Casablanca’s Changing Face, Your Casablanca Tour Guide
Casablanca is changing. It has always been the business capital and is Morocco’s largest city providing 48 per cent of the urban jobs in Morocco. It had the reputation of being run down and polluted but things are changing. The newest addition is Casablanca’s new tramway system a radical change in urban transport policy which links the centre with some of the suburbs . It was inaugurated by King Mohammed VI with French Prime Minister Jean- Marc Ayrault. There is now an alternative to Casablanca’s red petit taxis and the traffic jams in the city centre.
The city was always the driving commercial force during the French Protectorate from 1912-1956 with its port which is still one of the largest in Africa. It has superb architectural heritage of Art Deco and Mauresque (Moorish architecture) developed in the 1920’s and 1930’s which has been sadly neglected but now restoration efforts are gathering force and there is an annual conference dedicated to preserving Casablanca’s heritage. Like Tunis and Cairo, Casablanca reflects the energy and aspirations of the early 20th century colonial period and many architectural gems survive in the city, though not always in good condition.
Place Mohammed V was the centre of the French colonial era period development. Impressive facades and colonial buildings line Rue Indriss Lahrizi, Rue Tahar Sebti and the south side of Boulevard Mohammed V. Place 16 Novembre is home to an array of Art Deco buildings. There are also many interesting façades with decorative doorways and ironwork on the pedestrian walk way Rue Prince Moulay Abdellah (there are good quality shirts and shoes on offer here.) Hotel Guynemer, (named after the First World War French air ace) with its Art Deco panelling, is worth checking out, as is the beautifully-restored Hotel Transatlantique.
The writer and novelist Tahir Shah who moved to Casablanca and wrote “The Caliph’s House” about restoring a former palace which is now his home, is an expert and enthusiast of the historic architectural street remains and daily life of Casablanca which he has chronicled on a number of You tube films and in many travel articles. A particular favourite is the Petit Poucet Restaurant on Boulevard Mohammed V where Saint-Exupéry, the French author and aviator, used to spend time between mail flights across the Sahara. His doodles and letters are hung on the walls.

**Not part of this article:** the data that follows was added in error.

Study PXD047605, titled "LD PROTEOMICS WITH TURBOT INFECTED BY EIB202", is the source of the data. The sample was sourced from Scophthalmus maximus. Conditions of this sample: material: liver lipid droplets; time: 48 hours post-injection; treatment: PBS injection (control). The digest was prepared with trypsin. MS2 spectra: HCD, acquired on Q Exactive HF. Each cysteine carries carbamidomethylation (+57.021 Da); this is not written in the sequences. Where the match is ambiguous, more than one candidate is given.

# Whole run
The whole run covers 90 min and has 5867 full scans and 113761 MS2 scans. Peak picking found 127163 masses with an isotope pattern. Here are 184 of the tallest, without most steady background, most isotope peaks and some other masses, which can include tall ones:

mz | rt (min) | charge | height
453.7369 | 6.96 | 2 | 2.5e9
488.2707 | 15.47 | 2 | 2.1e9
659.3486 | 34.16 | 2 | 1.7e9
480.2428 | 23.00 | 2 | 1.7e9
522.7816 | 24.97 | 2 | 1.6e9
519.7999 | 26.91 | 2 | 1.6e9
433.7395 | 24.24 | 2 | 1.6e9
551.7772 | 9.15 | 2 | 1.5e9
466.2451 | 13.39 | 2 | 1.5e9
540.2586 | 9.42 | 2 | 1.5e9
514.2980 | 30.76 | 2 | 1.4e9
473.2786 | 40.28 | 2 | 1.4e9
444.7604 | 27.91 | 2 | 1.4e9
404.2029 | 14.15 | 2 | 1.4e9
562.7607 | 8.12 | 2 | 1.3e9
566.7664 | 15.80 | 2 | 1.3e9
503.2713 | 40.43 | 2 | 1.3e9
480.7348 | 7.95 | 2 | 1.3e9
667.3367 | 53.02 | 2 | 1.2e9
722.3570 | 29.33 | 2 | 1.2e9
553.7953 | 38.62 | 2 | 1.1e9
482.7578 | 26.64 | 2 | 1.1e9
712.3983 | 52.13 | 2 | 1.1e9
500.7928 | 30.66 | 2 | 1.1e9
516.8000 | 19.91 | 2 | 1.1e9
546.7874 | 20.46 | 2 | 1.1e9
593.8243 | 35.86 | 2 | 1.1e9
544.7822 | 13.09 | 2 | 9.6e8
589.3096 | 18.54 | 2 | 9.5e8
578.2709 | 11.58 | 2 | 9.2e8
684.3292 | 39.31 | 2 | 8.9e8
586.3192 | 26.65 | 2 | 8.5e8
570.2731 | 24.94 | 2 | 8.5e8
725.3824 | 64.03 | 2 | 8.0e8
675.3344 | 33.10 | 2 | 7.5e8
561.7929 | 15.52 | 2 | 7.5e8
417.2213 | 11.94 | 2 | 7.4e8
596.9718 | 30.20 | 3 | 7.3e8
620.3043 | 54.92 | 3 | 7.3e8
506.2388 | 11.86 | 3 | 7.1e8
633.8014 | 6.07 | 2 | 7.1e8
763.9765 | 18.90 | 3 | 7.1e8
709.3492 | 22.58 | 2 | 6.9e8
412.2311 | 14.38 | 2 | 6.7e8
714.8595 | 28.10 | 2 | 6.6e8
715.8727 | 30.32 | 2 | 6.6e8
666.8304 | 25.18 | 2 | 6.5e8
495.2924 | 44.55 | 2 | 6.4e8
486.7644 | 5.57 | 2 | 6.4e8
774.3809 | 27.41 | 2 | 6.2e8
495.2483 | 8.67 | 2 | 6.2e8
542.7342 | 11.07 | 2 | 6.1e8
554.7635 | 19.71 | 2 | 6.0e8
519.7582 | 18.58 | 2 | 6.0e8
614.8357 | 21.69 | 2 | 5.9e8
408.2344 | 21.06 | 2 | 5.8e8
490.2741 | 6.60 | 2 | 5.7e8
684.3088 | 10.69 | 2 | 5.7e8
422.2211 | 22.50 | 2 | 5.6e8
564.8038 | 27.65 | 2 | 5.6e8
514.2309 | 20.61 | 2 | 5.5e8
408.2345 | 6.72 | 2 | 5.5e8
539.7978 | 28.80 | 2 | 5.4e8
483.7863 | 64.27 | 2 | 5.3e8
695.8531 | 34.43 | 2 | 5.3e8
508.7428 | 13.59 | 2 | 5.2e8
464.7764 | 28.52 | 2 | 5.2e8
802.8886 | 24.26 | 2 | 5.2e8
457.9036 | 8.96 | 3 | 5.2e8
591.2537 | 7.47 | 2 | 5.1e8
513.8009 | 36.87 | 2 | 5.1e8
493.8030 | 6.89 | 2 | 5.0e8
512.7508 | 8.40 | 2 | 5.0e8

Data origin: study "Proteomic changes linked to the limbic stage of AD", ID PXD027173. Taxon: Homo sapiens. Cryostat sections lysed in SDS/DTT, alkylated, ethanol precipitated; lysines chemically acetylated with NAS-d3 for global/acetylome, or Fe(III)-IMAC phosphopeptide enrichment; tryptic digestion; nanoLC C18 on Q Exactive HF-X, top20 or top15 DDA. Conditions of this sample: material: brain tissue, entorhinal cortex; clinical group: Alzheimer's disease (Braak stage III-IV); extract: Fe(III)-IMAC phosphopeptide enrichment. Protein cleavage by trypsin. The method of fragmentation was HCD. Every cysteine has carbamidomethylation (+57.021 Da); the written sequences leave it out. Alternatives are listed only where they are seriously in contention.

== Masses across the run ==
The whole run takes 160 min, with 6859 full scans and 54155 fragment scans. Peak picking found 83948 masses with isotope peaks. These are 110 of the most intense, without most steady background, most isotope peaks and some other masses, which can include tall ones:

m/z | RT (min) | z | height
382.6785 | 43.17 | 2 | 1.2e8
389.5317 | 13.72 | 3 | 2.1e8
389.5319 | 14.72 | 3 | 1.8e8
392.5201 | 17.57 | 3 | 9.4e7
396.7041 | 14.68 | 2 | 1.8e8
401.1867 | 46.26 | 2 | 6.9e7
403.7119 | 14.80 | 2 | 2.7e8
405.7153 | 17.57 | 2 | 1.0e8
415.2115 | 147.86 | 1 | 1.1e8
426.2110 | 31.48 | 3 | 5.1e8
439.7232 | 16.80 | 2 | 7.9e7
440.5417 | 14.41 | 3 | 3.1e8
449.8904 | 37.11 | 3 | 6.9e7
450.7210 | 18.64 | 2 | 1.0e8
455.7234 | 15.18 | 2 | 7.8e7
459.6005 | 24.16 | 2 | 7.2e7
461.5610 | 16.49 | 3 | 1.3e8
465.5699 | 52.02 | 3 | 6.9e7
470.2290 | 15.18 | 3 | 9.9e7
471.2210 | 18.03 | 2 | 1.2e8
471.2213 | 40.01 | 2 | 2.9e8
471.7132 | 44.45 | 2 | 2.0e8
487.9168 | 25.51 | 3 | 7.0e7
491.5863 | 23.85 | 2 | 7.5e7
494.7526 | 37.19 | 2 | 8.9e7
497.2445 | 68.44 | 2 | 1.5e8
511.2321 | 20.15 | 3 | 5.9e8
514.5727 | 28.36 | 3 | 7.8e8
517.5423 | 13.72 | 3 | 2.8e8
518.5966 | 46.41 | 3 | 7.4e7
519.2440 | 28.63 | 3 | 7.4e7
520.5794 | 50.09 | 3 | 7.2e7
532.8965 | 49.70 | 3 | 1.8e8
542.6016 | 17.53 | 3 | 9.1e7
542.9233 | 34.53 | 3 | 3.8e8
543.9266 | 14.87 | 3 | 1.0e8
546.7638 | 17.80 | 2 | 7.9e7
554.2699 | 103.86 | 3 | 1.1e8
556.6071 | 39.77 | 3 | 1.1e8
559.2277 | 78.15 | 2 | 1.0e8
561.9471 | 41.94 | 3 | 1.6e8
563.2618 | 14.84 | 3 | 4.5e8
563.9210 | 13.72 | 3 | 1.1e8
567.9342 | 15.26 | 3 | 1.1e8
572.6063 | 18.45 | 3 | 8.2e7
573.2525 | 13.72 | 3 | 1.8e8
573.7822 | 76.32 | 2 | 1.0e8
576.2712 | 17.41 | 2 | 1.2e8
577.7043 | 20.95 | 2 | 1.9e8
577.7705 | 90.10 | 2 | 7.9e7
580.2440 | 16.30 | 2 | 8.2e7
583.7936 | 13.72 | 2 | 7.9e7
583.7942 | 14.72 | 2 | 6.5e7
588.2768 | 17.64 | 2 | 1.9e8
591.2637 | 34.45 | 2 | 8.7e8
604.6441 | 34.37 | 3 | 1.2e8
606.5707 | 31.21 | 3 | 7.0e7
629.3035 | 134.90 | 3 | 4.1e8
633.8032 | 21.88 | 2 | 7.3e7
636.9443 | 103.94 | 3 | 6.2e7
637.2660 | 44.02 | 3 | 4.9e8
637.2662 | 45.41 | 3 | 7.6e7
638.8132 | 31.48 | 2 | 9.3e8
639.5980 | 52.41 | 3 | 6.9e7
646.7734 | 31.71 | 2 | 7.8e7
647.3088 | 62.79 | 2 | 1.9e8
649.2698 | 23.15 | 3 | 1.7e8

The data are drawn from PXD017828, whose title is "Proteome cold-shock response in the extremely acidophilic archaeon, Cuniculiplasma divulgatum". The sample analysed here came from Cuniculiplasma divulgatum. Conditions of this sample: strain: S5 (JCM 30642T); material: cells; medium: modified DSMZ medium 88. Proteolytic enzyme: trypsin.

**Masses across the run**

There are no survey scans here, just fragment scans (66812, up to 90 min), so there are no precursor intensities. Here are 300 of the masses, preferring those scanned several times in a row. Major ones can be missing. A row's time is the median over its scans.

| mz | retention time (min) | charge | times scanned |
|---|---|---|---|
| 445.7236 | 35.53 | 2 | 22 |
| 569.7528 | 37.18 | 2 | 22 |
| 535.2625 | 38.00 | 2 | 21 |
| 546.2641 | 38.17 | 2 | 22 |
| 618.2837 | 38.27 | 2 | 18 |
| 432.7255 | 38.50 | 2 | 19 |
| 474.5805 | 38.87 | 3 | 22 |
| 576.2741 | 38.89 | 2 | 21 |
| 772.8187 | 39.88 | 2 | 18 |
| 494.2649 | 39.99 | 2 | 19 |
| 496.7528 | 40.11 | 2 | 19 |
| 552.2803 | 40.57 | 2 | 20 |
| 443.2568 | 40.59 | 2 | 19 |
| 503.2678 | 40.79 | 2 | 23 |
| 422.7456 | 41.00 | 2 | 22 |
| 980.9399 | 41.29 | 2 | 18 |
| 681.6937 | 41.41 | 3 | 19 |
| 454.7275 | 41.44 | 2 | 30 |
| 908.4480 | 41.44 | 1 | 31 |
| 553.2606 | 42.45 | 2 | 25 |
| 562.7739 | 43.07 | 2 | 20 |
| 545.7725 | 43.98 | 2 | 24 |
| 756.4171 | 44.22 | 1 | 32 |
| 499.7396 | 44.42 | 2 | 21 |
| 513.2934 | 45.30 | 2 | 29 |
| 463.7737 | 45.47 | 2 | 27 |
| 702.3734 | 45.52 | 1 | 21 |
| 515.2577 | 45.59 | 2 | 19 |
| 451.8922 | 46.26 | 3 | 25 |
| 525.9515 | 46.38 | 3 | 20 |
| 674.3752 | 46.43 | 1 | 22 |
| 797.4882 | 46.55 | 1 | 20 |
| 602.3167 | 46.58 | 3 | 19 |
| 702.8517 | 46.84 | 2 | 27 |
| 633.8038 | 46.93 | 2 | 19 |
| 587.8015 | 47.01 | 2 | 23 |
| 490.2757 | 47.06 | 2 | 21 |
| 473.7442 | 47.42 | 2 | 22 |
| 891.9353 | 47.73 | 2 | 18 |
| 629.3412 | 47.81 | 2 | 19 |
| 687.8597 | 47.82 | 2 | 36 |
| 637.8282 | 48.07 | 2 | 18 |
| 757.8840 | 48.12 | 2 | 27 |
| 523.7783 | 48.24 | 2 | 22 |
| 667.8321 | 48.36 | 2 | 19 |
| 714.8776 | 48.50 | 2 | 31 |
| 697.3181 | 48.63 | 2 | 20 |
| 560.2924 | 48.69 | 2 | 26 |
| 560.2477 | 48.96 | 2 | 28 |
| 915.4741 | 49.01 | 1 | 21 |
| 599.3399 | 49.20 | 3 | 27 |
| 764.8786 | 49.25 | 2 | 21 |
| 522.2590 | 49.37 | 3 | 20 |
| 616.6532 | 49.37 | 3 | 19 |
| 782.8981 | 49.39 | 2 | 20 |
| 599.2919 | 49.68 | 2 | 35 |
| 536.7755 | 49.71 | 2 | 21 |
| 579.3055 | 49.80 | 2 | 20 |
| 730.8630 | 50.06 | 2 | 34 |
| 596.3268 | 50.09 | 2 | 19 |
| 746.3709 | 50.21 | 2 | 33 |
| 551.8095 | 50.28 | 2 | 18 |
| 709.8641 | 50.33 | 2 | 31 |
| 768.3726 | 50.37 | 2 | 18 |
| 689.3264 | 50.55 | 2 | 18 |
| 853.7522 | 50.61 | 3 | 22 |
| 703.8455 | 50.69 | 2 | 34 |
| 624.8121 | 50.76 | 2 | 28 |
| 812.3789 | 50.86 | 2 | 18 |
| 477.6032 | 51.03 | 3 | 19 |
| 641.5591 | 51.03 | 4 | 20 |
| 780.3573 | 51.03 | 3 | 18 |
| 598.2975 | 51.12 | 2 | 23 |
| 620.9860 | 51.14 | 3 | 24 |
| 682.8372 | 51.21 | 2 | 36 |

There are the magnificent administrative buildings of the current Place Mohammed V such as the Post Office built in 1918 by Adrien Laforgue, the consulate of France built in 1922 by Albert Laprade, the Palace of Justice completed in 1923 by Joseph Marrast and the Wilaya (Governate) constructed between 1928 and 1936 by Marius Boyer.
The imposing and vast Hassan II Mosque stretches over the sea and took 6,000 traditional Moroccan artisans, five years to build . It is one of the wonders of the Islamic world and non muslims can visit on conducted tours to some parts of the building. It has intricate mosaics, stone and marble floors and columns, sculpted plaster moldings, carved and painted wood ceilings. It’s the largest mosque in the world, with room for more than 100,000 worshipers.
A new shopping attraction is the huge Morocco Mall which opened last year and is the biggest shopping Mall on the African continent with the full range of designer brands, cinemas ,restaurants and an aquarium. A day out for the family.
Casablanca’s medina is also undergoing renovation and it is a place where shoppers can pick up bargains and move on to the more modern Habous market. The Marche Central for fruit and vegetables is also an enchanting period piece worth visiting.
The beaches and clubs along the Corniche Ain Dab are great for relaxing by the sea and there are many swimming pools. Although Casablanca is a bustling metropolis with industrial areas it also has the Corniche for rest and relaxation.
Casablanca has a vibrant night life, unlike Morocco’s other main cities and the night clubs abound and restaurants such as A Ma Bretagne on the Corniche with superb fish dishes are matched in town with excellent restaurants including Rick’s cafe modeled on Rick’s Café in the 1942 film “Casablanca.” Le Rouget de l’Isle also comes highly recommended. Infact, as with any international city the full range of cuisines is available and the city revels in its role as an international airport hub.
The city has a thriving cultural life and it is well worth visiting the some of the 20 or so art galleries to experience modern contemporary Moroccan painting and sculpture which is thriving and internationally famous. The galleries include Villa des Arts de Casablanca , Galerie Venise Cardre and Galerie l’Atelier 21 amongst others.
As with any international city Casablanca has its run down areas but it also has chic modern areas like Anfa and towering new office blocks and skyscrapers like the Twin Centre Towers . It is an exciting vibrant city shaking off its old tired image with new developments and offering the tourist a new range of stimulating activities. The days when Casablanca was just a stop off point in Morocco to go elsewhere are over.